The Wildlands Designation
Section 2 of the Wilderness Act of 1964 (16 U.S.C. 1131 et seq.) establishes the purpose of the Act:
In order to assure that an increasing population, accompanied by expanding settlement and growing mechanization, does not occupy and modify all areas within the United States and its possessions, leaving no lands designated for preservation and protection in their natural condition, it is hereby declared to be the policy of the Congress to secure for the American people of present and future generations the benefits of an enduring resource of wilderness.
The Act goes on to define the enduring resource of wilderness as federal lands “where the earth and its community of life are untrammeled by man.” The Wilderness Act covered lands managed by the National Park Service, Forest Service and Fish and Wildlife Service while the Federal Land Policy and Management Act of 1976 (FLPMA; 43 U.S.C. 1701 et seq.) extended wilderness eligibility to public lands managed by the Bureau of Land Management. Today, the National Wilderness Preservation System includes 757 wilderness areas in 44 states, totaling more than 100 million acres, or about five percent of the United States.
Both the Wilderness Act and FLPMA prohibit the Executive branch from designating wilderness; only Congress can create wilderness areas. However, both statutes direct federal land management agencies to inventory areas for wilderness characteristics and manage those areas to preserve those characteristics until Congress acts. Such interim protection is critical given the pace of Congressional wilderness designations.
In addition to general inventory and management requirements in sections 201 and 202, section 603 of FLPMA specifically required a wilderness inventory to be completed by 1993, fifteen years after the date of enactment of FLPMA. Those areas found to have wilderness characteristics were to be designated as Wilderness Study Areas (WSAs). Based on the inventories conducted pursuant to these authorities, BLM has identified almost 550 WSAs, including more than 12 million acres, and manages these areas to preserve their wilderness characteristics until Congress makes a formal designation, pursuant to the Wilderness Act.
Importantly, every Interior Secretary to interpret FLPMA since its enactment, during both Democratic and Republican Administrations, viewed the wilderness inventory and management authority in sections 201 and 202 of FLMPA as permanent, regardless of the time limit set for the specific, “snap-shot” review authorized in section 603. Consistent with this interpretation, more than 100 WSAs were designated pursuant to section 202 and both the Clinton and Bush Administrations continued conducting wilderness inventories and preserving WSAs until 2003.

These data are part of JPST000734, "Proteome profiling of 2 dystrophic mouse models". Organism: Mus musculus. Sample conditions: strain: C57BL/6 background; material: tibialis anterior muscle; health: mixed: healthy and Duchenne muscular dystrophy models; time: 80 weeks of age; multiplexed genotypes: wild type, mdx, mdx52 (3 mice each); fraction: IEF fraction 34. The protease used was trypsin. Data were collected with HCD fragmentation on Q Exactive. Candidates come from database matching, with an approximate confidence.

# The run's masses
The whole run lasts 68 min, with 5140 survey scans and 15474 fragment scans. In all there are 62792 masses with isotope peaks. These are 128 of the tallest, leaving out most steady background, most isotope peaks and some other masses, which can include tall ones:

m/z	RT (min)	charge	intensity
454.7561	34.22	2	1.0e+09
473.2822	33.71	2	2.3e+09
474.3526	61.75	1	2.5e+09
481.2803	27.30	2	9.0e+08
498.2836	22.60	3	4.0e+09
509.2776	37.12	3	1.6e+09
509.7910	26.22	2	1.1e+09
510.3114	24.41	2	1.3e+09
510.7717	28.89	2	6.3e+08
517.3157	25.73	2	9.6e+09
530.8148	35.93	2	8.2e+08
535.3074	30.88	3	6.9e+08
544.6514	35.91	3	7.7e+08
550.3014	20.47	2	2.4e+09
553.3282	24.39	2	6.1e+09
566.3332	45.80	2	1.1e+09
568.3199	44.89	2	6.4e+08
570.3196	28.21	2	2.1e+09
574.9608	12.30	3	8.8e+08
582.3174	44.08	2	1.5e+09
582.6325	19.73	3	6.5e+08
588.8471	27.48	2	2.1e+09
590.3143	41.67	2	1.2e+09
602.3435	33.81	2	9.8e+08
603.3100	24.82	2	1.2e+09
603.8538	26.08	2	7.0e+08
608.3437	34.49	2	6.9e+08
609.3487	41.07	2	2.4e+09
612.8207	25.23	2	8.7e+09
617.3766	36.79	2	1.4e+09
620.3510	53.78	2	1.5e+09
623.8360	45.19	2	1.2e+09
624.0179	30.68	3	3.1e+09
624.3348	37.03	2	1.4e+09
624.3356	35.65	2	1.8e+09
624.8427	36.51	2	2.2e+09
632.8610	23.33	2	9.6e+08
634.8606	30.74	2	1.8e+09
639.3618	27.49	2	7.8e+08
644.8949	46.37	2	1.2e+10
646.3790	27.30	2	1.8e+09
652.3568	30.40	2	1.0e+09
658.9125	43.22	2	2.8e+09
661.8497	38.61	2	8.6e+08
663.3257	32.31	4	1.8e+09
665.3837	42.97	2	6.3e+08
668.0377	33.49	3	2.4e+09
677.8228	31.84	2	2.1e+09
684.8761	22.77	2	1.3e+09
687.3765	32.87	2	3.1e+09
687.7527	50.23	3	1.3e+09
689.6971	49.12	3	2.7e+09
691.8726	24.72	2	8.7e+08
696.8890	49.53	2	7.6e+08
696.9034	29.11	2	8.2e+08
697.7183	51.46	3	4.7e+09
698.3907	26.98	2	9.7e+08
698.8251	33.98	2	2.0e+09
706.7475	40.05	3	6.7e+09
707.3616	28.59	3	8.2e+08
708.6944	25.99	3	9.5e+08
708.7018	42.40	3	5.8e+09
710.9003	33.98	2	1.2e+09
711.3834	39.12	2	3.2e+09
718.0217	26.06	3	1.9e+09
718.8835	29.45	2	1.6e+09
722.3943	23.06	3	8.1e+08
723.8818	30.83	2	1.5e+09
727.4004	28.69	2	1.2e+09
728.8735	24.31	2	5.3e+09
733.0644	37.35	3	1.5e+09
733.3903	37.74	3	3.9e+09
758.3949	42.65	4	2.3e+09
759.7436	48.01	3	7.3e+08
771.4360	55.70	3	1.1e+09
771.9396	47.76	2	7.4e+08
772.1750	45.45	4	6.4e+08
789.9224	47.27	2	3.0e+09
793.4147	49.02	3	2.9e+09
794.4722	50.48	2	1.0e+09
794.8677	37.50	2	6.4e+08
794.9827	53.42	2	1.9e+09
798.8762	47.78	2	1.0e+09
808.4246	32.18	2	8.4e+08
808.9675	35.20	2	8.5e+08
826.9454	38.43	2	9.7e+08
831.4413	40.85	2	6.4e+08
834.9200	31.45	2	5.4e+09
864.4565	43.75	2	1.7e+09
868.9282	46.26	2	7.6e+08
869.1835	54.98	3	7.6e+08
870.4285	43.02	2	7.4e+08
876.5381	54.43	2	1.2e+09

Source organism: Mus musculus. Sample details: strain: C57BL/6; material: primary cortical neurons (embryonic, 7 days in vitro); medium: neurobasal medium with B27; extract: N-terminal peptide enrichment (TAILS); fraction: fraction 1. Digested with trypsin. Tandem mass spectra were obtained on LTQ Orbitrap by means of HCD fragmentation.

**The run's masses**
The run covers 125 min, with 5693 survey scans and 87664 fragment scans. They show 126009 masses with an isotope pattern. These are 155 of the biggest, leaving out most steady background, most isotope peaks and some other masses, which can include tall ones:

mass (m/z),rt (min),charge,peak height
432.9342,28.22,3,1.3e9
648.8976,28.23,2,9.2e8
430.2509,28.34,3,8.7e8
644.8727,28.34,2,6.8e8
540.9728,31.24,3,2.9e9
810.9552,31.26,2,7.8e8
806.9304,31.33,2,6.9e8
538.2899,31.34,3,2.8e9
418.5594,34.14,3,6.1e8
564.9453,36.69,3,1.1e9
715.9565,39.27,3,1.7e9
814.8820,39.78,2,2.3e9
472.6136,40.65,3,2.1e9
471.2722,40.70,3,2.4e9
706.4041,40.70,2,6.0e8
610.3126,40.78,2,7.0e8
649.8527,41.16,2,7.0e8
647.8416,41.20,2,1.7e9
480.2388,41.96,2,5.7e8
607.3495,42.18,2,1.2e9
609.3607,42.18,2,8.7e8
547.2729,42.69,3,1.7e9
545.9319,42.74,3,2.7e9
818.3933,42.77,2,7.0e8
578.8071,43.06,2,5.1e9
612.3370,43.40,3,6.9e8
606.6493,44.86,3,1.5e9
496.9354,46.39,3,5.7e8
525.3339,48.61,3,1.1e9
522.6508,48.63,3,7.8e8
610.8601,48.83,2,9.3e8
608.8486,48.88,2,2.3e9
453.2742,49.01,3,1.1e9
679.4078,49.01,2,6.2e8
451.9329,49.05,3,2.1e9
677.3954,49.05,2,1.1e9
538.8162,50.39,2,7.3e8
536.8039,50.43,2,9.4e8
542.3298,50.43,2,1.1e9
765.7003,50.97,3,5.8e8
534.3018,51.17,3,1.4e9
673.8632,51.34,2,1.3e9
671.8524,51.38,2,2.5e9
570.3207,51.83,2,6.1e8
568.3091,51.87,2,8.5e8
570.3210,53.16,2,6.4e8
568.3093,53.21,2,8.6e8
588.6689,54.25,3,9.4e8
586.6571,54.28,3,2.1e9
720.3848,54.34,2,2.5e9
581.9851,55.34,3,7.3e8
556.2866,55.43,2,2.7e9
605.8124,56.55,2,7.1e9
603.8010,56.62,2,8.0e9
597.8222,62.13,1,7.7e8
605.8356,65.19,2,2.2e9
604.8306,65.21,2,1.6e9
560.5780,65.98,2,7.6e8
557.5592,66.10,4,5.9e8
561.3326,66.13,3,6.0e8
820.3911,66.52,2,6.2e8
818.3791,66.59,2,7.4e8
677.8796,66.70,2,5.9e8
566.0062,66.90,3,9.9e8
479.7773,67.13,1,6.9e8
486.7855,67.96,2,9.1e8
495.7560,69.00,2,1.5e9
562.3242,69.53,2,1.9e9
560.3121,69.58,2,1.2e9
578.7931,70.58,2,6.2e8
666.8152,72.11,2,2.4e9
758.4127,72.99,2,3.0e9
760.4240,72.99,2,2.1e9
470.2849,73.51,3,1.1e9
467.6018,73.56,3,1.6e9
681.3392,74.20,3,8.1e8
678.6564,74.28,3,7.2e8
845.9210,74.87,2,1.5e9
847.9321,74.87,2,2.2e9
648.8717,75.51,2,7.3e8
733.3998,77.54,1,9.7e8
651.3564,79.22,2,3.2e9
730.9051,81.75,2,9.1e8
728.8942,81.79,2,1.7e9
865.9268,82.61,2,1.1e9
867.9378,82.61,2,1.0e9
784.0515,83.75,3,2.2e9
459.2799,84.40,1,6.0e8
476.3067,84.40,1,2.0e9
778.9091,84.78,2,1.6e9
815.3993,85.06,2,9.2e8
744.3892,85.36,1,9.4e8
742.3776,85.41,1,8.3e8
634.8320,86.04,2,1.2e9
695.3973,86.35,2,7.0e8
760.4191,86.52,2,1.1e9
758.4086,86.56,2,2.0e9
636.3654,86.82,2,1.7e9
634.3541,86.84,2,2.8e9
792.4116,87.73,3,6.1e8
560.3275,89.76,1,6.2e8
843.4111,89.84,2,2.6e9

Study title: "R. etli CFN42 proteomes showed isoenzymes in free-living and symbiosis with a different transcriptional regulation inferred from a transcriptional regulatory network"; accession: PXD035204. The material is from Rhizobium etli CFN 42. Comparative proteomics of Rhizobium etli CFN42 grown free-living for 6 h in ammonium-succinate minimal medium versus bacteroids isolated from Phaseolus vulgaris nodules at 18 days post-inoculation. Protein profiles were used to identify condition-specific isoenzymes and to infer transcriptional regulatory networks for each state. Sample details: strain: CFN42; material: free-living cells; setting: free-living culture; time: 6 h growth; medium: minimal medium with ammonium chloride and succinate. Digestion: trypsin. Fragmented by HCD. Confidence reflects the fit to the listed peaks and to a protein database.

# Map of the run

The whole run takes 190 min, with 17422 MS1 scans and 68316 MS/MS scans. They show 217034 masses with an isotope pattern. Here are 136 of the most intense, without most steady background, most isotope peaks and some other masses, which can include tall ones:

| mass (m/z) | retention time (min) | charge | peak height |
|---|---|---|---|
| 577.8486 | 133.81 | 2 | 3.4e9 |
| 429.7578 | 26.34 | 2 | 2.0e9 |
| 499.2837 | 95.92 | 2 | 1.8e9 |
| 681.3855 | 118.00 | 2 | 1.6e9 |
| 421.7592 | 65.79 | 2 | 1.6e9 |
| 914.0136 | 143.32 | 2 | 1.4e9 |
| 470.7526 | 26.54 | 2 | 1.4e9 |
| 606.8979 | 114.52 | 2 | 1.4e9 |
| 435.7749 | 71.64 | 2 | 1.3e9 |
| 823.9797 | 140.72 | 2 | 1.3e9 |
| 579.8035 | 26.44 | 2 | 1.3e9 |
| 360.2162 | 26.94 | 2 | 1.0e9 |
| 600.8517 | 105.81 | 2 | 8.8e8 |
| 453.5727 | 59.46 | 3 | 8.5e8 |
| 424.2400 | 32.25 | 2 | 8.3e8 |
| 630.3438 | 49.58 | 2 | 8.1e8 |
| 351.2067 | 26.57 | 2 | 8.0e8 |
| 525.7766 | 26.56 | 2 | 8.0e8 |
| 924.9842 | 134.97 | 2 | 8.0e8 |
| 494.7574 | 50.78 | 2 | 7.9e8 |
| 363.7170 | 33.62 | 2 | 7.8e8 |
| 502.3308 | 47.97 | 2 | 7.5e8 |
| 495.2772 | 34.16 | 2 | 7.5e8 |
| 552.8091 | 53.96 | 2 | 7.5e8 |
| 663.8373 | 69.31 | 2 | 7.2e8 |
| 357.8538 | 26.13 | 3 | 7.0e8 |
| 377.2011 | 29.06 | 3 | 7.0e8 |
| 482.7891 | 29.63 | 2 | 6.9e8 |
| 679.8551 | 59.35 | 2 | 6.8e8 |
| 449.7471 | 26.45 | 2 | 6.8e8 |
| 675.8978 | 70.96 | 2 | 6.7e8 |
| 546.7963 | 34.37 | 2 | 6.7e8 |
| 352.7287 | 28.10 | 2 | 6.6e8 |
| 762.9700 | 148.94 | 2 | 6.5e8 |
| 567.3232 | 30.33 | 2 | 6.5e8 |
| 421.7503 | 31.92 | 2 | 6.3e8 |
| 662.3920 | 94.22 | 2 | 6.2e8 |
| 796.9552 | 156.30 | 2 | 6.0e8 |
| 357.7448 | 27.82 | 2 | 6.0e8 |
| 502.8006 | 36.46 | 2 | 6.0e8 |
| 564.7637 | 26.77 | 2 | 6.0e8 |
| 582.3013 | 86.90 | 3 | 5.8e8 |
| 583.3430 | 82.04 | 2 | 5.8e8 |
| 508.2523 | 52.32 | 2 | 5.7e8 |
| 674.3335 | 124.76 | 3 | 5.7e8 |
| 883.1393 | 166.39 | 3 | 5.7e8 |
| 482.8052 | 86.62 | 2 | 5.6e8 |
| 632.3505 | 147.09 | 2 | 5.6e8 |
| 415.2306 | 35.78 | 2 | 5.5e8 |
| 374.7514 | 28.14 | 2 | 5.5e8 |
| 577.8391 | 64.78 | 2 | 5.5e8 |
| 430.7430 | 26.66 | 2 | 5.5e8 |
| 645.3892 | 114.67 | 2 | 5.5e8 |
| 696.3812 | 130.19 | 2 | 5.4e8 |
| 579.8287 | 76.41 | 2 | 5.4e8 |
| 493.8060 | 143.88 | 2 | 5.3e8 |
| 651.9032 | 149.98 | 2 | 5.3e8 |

The Norton Reversal
In response to litigation filed by the State of Utah in 2003, Secretary of the Interior Gale Norton filed a stipulation in the United States District Court for the District of Utah disavowing any authority to designate new WSAs post 1993 and stating that the Department would not “establish, manage or otherwise treat public lands, other than section 603 WSAs and Congressionally designated wilderness, as WSAs or wilderness pursuant to the section 202 process.” (Utah v. U.S. Department of the Interior, 535 F.3d 1184, 1190). The Norton stipulation caused the parties to settle the Utah litigation and the case was dismissed. The Bush Administration then applied the Utah policy nationwide, refusing to inventory or designate new WSAs and refusing to acknowledge any WSA designated after 1993.
Secretarial Order 3310
On December 22, 2010, Secretary Salazar issued Secretarial Order 3310 reversing the Norton policy:
The Order provides direction to the BLM regarding its obligation to maintain wilderness resource inventories on a regular and continuing basis . . . and further directs the BLM to protect wilderness characteristics through land use planning and project-level decisions unless the BLM determines, in accordance with this Order, that impairment of wilderness characteristics is appropriate and consistent with other applicable requirements of law and other resource management considerations.
Given that the Norton “No-More-Wilderness” policy was part of a voluntary, private settlement in Utah, it is not binding on the current Administration. As a result, Secretarial Order 3310 is now in effect. On January 19th, 47 Members of the House, all Democrats, joined Ranking Member Markey in signing a letter commending Secretary Salazar for resuming the Interior Department’s compliance with the Wilderness Act and FLPMA by this Order. Section 1778 of H.R. 1, approved by the House February 19th, states that, “None of the funds made available by this division or any other Act may be used to implement, administer or enforce Secretarial Order 3310, issued by the Secretary of the Interior on December 22, 2010.”